The following should also be noted when measuring fair value for a liability or the entity’s own equity instruments.

Non-performance risk

Firstly, the fair value of a liability must also reflect the effect of non-performance risk, including an entity’s own credit risk.

Restrictions preventing the transfer of a liability or an entity’s own equity instrument

When measuring the fair value of a liability or an entity’s own equity instrument, no separate input, or adjustment to other inputs, is made for restrictions that prevent the transfer of the item. This is because the effect of such restrictions is either implicitly or explicitly included in the other inputs to the fair value measurement.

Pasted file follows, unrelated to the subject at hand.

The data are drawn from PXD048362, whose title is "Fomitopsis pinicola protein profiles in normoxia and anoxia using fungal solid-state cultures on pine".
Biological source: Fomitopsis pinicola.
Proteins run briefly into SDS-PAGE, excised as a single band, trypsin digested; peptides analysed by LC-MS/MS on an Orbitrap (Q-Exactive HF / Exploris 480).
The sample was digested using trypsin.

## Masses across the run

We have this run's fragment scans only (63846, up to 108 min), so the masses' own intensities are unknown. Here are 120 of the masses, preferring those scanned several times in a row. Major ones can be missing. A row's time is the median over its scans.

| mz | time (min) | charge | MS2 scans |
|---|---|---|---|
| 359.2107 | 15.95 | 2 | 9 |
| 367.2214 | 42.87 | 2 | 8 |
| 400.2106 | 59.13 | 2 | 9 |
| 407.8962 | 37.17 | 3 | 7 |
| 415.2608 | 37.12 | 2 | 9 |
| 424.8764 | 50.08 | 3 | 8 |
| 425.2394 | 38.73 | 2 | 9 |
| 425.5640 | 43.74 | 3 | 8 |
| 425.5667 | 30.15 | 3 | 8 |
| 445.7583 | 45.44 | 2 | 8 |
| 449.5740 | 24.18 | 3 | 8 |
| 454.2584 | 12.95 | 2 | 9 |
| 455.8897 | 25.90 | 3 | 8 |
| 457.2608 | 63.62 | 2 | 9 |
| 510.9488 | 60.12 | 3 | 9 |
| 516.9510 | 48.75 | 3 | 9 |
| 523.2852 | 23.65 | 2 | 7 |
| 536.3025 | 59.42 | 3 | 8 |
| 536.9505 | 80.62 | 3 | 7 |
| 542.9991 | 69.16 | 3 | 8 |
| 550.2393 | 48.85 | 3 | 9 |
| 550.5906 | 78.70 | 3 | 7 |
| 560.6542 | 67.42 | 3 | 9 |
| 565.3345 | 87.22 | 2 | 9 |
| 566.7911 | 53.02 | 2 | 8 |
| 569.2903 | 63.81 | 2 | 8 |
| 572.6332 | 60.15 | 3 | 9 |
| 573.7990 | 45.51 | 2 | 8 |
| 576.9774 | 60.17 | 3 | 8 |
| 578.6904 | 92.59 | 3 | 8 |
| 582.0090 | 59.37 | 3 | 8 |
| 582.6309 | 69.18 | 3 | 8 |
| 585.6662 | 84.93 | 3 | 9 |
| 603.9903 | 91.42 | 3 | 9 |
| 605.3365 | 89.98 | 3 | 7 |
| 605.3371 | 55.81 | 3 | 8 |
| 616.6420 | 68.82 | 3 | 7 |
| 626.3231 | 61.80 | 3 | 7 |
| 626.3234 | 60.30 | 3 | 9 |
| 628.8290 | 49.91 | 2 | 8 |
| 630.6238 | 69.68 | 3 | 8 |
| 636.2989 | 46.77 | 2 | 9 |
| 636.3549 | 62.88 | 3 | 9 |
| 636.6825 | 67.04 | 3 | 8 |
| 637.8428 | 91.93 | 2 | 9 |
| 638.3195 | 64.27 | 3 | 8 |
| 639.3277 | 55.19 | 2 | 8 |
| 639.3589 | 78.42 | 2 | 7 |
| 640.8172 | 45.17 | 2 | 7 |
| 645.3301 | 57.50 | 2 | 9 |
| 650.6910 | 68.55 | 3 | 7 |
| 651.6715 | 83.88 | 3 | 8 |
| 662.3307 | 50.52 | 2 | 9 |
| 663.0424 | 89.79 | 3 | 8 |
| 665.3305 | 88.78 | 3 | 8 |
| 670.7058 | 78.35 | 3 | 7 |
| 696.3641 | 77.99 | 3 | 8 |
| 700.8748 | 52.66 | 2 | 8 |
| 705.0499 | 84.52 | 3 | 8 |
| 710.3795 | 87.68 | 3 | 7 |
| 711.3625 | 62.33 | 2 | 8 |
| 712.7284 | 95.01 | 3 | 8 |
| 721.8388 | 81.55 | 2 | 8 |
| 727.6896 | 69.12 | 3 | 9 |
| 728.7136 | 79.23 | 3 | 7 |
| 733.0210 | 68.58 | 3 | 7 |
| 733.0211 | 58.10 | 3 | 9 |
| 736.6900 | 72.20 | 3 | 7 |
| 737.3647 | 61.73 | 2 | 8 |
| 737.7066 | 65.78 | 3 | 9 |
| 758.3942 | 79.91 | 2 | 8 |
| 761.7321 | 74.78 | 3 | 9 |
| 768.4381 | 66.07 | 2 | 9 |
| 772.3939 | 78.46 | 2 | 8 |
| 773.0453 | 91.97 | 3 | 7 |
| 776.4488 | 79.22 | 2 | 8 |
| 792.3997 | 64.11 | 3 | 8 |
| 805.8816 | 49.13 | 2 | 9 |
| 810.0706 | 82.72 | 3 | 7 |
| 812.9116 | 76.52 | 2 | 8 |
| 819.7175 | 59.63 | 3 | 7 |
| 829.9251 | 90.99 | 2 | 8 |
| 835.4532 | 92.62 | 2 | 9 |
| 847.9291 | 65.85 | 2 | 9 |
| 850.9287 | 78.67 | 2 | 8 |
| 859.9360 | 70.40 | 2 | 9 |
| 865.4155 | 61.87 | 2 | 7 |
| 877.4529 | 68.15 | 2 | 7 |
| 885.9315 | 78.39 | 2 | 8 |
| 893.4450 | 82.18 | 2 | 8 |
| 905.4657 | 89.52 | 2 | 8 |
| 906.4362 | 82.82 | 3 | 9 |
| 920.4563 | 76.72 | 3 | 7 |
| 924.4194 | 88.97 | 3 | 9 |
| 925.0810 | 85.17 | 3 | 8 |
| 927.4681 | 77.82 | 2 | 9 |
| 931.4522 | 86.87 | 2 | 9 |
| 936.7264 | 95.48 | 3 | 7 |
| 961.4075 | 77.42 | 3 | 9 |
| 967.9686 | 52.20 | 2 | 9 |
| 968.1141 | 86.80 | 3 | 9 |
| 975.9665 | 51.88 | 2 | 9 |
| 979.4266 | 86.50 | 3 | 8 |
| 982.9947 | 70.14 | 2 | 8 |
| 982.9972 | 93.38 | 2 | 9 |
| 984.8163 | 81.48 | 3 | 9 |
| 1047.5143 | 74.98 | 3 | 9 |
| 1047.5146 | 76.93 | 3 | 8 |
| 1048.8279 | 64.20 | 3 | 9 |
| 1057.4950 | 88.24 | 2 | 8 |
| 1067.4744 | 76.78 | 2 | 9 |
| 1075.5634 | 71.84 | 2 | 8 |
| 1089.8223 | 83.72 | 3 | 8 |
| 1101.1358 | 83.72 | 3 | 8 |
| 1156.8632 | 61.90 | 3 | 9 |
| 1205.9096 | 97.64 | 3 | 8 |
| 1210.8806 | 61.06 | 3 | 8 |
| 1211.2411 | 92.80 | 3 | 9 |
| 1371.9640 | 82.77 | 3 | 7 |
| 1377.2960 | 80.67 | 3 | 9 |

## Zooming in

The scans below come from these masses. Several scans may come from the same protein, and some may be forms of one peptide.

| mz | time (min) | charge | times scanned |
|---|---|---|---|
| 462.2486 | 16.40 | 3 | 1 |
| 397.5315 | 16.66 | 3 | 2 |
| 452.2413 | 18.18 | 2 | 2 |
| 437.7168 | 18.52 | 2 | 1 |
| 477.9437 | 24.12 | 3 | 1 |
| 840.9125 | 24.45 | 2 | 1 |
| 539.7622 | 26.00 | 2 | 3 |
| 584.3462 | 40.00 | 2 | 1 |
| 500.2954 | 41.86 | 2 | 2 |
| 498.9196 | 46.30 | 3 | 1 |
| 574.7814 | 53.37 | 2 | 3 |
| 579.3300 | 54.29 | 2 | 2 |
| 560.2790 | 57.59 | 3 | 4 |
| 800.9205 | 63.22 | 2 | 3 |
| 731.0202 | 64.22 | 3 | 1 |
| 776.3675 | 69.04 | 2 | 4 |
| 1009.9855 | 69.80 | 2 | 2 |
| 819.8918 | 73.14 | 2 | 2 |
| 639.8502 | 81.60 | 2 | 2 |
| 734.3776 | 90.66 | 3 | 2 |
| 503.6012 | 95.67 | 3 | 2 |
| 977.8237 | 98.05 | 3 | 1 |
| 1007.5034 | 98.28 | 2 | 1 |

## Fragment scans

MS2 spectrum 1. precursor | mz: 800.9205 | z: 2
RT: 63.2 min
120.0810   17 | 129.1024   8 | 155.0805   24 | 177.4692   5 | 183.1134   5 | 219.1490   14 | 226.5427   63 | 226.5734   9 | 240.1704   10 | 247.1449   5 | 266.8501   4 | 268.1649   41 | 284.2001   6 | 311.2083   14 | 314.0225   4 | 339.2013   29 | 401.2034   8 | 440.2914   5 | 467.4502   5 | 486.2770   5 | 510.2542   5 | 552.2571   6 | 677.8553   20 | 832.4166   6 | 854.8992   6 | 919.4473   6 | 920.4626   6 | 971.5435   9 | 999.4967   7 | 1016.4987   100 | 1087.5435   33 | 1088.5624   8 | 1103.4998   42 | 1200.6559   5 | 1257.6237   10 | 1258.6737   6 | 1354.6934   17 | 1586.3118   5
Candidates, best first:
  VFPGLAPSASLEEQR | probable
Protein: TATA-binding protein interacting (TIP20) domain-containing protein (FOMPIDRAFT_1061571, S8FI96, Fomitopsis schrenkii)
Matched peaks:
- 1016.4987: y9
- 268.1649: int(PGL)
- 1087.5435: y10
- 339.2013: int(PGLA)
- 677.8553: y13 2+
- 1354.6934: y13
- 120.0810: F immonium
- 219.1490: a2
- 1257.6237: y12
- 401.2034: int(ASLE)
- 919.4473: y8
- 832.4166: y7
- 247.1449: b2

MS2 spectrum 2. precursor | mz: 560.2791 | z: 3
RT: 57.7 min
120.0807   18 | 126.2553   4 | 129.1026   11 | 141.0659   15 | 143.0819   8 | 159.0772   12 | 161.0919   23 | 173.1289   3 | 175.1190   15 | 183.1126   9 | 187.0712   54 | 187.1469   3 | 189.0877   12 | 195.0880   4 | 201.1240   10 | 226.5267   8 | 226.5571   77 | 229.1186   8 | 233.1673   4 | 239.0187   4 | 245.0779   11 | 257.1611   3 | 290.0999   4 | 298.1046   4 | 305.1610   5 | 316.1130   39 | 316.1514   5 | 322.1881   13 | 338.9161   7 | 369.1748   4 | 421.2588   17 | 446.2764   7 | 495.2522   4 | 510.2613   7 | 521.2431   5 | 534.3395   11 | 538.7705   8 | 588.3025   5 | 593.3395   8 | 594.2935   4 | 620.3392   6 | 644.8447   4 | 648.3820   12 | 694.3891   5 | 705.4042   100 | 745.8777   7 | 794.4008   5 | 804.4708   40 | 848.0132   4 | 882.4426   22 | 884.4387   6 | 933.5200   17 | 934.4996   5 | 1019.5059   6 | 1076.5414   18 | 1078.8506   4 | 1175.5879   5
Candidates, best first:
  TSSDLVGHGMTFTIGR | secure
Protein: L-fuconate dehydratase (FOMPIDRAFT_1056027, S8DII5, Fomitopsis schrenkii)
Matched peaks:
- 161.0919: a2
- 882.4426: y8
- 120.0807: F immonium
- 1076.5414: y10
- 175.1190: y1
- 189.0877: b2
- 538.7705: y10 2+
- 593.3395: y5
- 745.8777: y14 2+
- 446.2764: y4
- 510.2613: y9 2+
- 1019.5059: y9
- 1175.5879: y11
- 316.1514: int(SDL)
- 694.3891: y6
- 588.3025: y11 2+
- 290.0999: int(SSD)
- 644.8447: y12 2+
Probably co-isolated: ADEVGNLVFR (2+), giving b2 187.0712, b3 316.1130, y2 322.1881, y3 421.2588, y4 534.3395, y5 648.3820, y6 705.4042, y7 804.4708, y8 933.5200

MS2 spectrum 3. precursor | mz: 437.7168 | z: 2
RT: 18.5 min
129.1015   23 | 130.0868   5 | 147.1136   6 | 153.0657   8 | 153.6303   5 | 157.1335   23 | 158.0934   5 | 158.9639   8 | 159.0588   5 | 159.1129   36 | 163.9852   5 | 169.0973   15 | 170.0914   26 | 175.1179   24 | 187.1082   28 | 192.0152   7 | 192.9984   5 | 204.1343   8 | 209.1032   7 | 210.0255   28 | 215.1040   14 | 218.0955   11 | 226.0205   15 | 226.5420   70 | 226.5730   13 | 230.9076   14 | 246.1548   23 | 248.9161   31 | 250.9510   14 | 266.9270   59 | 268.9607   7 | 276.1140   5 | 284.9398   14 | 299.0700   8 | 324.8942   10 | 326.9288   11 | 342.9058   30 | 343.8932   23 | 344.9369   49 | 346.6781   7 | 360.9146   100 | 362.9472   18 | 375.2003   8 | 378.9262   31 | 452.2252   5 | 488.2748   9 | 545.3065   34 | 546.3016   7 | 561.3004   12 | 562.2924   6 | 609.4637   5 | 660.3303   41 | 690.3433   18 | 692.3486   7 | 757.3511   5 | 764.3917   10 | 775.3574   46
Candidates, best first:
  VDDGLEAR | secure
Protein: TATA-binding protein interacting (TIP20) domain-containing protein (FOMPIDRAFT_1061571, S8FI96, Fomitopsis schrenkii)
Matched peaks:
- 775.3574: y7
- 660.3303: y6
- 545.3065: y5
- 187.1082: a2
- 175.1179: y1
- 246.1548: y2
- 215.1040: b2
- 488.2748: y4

Financial liability with a demand feature

Lastly, the fair value of a financial liability with a demand feature (e.g., a demand deposit) cannot be less than the amount payable on demand, discounted from the first date that the amount could be required to be paid.

Fair value at initial recognition

The transaction price paid to acquire the asset or received to assume the liability is an ‘entry price’ but as noted above, fair value is an ‘exit price’ and there may be a difference between the two. Entities need to determine at initial recognition whether fair value equals the transaction price, and this may not be the case if any of the following conditions exist:

  • The transaction is between related parties, unless there is evidence that the transaction was entered into on market terms
  • The transaction takes place under duress, or it is a ‘forced sale’ because the seller is experiencing financial difficulty
  • The unit of account represented by the transaction price is different from the unit of account for the asset or liability measured at fair value, for example in a business combination